Another day, another game.
Far Cry 5 is basically the run and gun of Far Cry 4, rub a little duck dynasty in there, grab your Matthew McConaughey / David Koresh mixed figure, and sprinkle the game world with folks who think the second amendment can’t be outdone.
It is really a tongue-in-cheek look at the patriotic results of people left to their own devices, and most likely a tremendous amount of first cousin humping. also, thanks to Ubisoft for making sure that the codes were available a week in advance, which always makes things easier.
Graphics art first — on the ps4 and the Xbox original you get the 30 FPS 1080p. Most likely expect these games on the ps4 pro and Xbox X to get 30 fps at 4k resolution, and I can say there was supposed to be a higher FPS option so you could run it at 1080p but get that increased frame rate, but an update is needed.
Neither the Xbox X nor the PS4 Pro popped that performance, so I’m assuming it’s for a patch later.
Also, HD is available on all platforms that can support it, while not the best replication of its traits, it’s still really well done.
Flying through the night sky on a helicopter outfitted with two people that you hire, because you thought folks walking down the road with a 308 rifle was normal, it’s easy to notice that jump in color gamut and brightness when it comes to the PC.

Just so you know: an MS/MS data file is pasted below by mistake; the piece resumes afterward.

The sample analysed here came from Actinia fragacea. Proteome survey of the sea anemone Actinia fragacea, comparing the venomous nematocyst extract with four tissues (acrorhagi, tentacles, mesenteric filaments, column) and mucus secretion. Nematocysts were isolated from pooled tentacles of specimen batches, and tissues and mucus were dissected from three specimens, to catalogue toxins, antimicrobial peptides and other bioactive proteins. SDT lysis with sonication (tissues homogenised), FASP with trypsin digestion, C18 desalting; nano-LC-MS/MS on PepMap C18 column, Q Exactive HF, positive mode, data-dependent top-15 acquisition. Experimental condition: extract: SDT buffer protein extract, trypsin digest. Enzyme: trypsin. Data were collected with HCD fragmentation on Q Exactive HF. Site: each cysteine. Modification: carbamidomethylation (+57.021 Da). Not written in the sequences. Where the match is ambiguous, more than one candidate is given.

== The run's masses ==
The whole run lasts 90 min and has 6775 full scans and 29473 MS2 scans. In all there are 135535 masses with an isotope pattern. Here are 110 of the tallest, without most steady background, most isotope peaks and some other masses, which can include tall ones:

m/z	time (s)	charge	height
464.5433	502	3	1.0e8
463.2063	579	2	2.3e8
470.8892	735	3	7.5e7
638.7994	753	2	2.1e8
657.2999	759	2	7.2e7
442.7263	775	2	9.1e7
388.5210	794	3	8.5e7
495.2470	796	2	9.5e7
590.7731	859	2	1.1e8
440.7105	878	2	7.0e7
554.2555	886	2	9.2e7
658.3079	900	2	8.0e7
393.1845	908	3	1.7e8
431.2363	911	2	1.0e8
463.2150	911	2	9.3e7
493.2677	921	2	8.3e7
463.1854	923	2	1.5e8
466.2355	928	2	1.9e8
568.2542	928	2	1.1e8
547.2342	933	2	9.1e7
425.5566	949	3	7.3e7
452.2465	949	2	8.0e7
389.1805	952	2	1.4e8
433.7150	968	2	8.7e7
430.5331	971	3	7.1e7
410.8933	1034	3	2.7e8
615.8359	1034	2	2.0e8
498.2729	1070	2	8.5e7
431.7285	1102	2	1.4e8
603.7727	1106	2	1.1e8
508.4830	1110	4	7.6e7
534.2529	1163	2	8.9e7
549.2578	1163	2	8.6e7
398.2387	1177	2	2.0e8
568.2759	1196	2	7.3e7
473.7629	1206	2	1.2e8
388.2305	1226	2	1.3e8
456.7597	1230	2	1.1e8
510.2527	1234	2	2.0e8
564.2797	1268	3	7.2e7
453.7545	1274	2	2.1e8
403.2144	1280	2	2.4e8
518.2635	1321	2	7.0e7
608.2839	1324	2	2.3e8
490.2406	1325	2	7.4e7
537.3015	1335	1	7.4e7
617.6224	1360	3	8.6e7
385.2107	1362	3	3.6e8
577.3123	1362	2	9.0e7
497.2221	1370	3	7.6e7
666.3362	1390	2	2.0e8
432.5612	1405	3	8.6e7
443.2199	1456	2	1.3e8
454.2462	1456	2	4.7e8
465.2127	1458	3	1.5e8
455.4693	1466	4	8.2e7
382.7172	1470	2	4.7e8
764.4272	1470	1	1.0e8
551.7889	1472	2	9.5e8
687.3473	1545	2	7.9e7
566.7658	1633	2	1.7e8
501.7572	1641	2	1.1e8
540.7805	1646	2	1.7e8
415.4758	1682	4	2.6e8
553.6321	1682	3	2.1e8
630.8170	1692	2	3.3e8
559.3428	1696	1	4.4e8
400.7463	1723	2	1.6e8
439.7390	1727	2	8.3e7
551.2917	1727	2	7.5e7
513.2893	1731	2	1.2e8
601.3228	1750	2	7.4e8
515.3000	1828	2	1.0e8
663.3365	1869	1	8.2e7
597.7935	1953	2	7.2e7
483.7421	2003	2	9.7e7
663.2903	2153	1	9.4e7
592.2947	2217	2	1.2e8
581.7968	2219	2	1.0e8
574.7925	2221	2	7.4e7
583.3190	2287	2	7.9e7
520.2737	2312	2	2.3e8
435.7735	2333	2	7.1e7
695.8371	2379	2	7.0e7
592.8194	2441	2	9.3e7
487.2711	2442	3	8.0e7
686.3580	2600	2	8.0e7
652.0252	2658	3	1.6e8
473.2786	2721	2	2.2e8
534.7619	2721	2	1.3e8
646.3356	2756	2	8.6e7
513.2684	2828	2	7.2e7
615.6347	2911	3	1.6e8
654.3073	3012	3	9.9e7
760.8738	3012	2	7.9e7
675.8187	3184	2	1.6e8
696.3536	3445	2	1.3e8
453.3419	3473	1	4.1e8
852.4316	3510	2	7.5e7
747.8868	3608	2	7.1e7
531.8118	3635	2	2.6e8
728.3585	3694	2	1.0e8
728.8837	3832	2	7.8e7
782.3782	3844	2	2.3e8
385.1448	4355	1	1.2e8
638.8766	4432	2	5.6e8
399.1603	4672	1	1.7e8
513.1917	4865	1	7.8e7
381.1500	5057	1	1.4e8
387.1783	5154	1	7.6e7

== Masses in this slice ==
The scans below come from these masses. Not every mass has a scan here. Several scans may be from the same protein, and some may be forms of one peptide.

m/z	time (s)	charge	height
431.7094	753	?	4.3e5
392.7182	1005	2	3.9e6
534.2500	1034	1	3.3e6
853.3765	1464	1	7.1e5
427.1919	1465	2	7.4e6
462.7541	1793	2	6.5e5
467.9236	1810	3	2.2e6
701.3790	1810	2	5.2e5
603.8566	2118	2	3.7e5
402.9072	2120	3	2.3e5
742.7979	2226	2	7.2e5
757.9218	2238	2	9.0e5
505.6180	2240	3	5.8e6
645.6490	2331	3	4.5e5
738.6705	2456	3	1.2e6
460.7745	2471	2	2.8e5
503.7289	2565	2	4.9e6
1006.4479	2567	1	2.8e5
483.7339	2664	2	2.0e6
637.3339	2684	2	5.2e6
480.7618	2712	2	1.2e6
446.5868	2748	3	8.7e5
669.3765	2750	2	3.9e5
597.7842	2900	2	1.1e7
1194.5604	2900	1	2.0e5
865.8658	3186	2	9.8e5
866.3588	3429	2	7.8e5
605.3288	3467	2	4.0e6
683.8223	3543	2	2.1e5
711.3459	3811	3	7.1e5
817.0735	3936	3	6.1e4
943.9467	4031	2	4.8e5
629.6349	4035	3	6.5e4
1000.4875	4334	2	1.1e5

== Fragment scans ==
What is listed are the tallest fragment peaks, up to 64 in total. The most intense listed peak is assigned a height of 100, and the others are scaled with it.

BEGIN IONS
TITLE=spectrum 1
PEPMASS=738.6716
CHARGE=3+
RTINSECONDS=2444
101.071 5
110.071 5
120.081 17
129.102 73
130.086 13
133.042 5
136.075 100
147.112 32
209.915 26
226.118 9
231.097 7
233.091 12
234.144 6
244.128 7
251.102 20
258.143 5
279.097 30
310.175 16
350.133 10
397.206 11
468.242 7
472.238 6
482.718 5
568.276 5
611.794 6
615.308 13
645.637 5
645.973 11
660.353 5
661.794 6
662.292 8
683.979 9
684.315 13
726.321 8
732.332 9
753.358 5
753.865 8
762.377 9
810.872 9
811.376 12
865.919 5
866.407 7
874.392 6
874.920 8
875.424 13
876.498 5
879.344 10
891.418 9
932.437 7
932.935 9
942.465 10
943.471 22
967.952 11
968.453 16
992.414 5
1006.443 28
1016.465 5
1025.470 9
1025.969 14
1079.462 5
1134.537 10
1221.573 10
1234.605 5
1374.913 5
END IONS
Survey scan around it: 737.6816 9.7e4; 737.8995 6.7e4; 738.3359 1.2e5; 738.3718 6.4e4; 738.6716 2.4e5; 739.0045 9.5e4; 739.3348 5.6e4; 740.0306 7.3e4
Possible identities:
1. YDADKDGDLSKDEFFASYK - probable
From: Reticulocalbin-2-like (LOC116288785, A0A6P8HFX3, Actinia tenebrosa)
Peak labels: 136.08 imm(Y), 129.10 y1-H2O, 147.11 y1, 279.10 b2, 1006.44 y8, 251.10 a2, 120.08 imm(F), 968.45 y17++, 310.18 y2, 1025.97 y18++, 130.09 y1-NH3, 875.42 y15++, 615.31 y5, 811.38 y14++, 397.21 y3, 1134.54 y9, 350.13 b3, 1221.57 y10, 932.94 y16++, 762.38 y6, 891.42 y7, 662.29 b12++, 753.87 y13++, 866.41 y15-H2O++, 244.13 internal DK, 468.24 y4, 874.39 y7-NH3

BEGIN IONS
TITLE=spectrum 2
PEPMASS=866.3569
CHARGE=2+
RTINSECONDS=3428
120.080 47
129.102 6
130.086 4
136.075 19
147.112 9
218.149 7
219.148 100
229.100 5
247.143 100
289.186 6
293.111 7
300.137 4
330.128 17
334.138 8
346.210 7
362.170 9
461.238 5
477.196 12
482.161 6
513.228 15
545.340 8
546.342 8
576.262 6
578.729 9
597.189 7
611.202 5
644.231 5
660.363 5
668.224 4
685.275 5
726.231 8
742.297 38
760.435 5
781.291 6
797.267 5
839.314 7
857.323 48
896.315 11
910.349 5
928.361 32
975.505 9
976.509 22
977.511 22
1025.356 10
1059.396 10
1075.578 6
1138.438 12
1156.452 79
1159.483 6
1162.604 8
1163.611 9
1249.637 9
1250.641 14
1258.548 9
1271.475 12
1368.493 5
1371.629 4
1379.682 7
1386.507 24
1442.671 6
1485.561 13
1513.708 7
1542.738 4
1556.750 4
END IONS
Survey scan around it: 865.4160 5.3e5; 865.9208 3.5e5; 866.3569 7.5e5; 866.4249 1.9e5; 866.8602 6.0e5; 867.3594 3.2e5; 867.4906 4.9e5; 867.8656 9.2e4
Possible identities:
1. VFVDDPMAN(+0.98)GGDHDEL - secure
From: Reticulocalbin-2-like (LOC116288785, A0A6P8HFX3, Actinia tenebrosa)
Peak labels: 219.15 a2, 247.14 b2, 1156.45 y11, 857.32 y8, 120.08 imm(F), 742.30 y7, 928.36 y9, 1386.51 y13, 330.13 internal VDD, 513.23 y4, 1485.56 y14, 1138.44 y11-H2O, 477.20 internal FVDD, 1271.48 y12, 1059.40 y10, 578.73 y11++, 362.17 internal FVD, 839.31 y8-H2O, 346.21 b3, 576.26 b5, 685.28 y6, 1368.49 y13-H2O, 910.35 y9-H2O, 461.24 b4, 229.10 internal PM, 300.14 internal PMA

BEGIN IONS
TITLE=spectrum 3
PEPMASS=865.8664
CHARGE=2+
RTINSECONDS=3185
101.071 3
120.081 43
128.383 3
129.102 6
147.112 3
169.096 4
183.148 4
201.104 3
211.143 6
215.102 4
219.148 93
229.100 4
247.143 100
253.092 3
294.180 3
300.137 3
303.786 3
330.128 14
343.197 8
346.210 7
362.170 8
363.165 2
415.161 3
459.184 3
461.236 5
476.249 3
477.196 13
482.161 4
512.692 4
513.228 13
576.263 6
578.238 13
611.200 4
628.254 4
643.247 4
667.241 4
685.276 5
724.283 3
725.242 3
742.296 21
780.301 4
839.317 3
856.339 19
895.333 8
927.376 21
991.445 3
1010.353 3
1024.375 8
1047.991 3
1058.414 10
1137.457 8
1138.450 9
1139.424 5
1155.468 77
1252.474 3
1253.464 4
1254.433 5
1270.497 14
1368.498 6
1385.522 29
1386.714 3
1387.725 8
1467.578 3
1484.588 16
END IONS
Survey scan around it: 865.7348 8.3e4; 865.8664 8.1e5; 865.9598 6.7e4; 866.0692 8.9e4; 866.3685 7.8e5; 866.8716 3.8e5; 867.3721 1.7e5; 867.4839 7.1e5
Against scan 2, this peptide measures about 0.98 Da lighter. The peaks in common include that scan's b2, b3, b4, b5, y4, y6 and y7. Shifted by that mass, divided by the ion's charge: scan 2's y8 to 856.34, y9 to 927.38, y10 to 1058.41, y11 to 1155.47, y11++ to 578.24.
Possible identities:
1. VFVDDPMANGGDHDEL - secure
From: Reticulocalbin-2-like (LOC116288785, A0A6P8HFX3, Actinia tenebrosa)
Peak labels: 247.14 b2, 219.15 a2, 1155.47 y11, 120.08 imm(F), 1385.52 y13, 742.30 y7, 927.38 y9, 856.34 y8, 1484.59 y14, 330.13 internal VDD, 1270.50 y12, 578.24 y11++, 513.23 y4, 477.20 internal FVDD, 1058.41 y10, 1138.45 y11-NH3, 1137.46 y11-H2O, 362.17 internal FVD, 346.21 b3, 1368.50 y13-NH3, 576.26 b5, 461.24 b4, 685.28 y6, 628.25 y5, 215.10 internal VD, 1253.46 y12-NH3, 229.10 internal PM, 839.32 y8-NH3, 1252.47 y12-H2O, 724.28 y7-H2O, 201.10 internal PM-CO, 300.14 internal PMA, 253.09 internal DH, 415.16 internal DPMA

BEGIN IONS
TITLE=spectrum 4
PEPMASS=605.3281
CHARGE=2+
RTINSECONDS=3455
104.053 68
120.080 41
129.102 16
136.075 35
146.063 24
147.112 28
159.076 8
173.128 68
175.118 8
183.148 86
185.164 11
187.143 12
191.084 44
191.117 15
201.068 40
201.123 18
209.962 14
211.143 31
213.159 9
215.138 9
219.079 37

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On a current generation, Intel i7 at 4.5Ghz and an Nvidia 1080 Ti, the game actually hits 4k 60fps with just a couple settings turned down from ultra, with only a couple bumps here and there.
When comparing platforms, the console versions have a few changes, like fewer trees far away and even some actual structural differences to rock formations.
On all systems, there is a bit of texture and object popping in the game’s world and it can get pretty brutal on the consoles, with the occasional moment where it looks like you’re recording somebody’s garden in time-lapse photography as you’re flying a helicopter or riding in a plane.
Like the past Far Cry games, Primal notwithstanding, the games have always been known for throwing the largest number of explosives towards the largest number of exploding things and then seeing what happens.
I have to say it’s nice to have a game that doesn’t really drop to unplayable frame rates when you smash the world on fire, and you have or grenades going off, a car exploding, a chick turning into a puma next to you in a Vision Quest moment, and right then an enemy plane is taken down and explodes like 30 feet in front of you.
But sadly that also shows a number of the game’s weaknesses.
Collision detection fails numerous times, resulting in enemies dying and flying through the side of a wall, their body hanging out of it like something from Jacob’s Ladder. That is actually going to happen quite often.
There is this natural looking location and environment throughout the time you play the game, and it’s drawing your eyes towards those locations. That helps in the feeling of exploration, there’s always one more Hill one more fire tower on it with a mysterious light or something else to cause you to want to explore.
The main NPCs run from good to great in their overall look, but they do have a bit of that Ubisoft roughness to them that I think we’ve come to expect.
For example, the leader of the religious mafia looks like he fell down a hill covered in blackberries, were the sheriff who is trying to win the worst mustache award, but it’s apparently the only person in the running.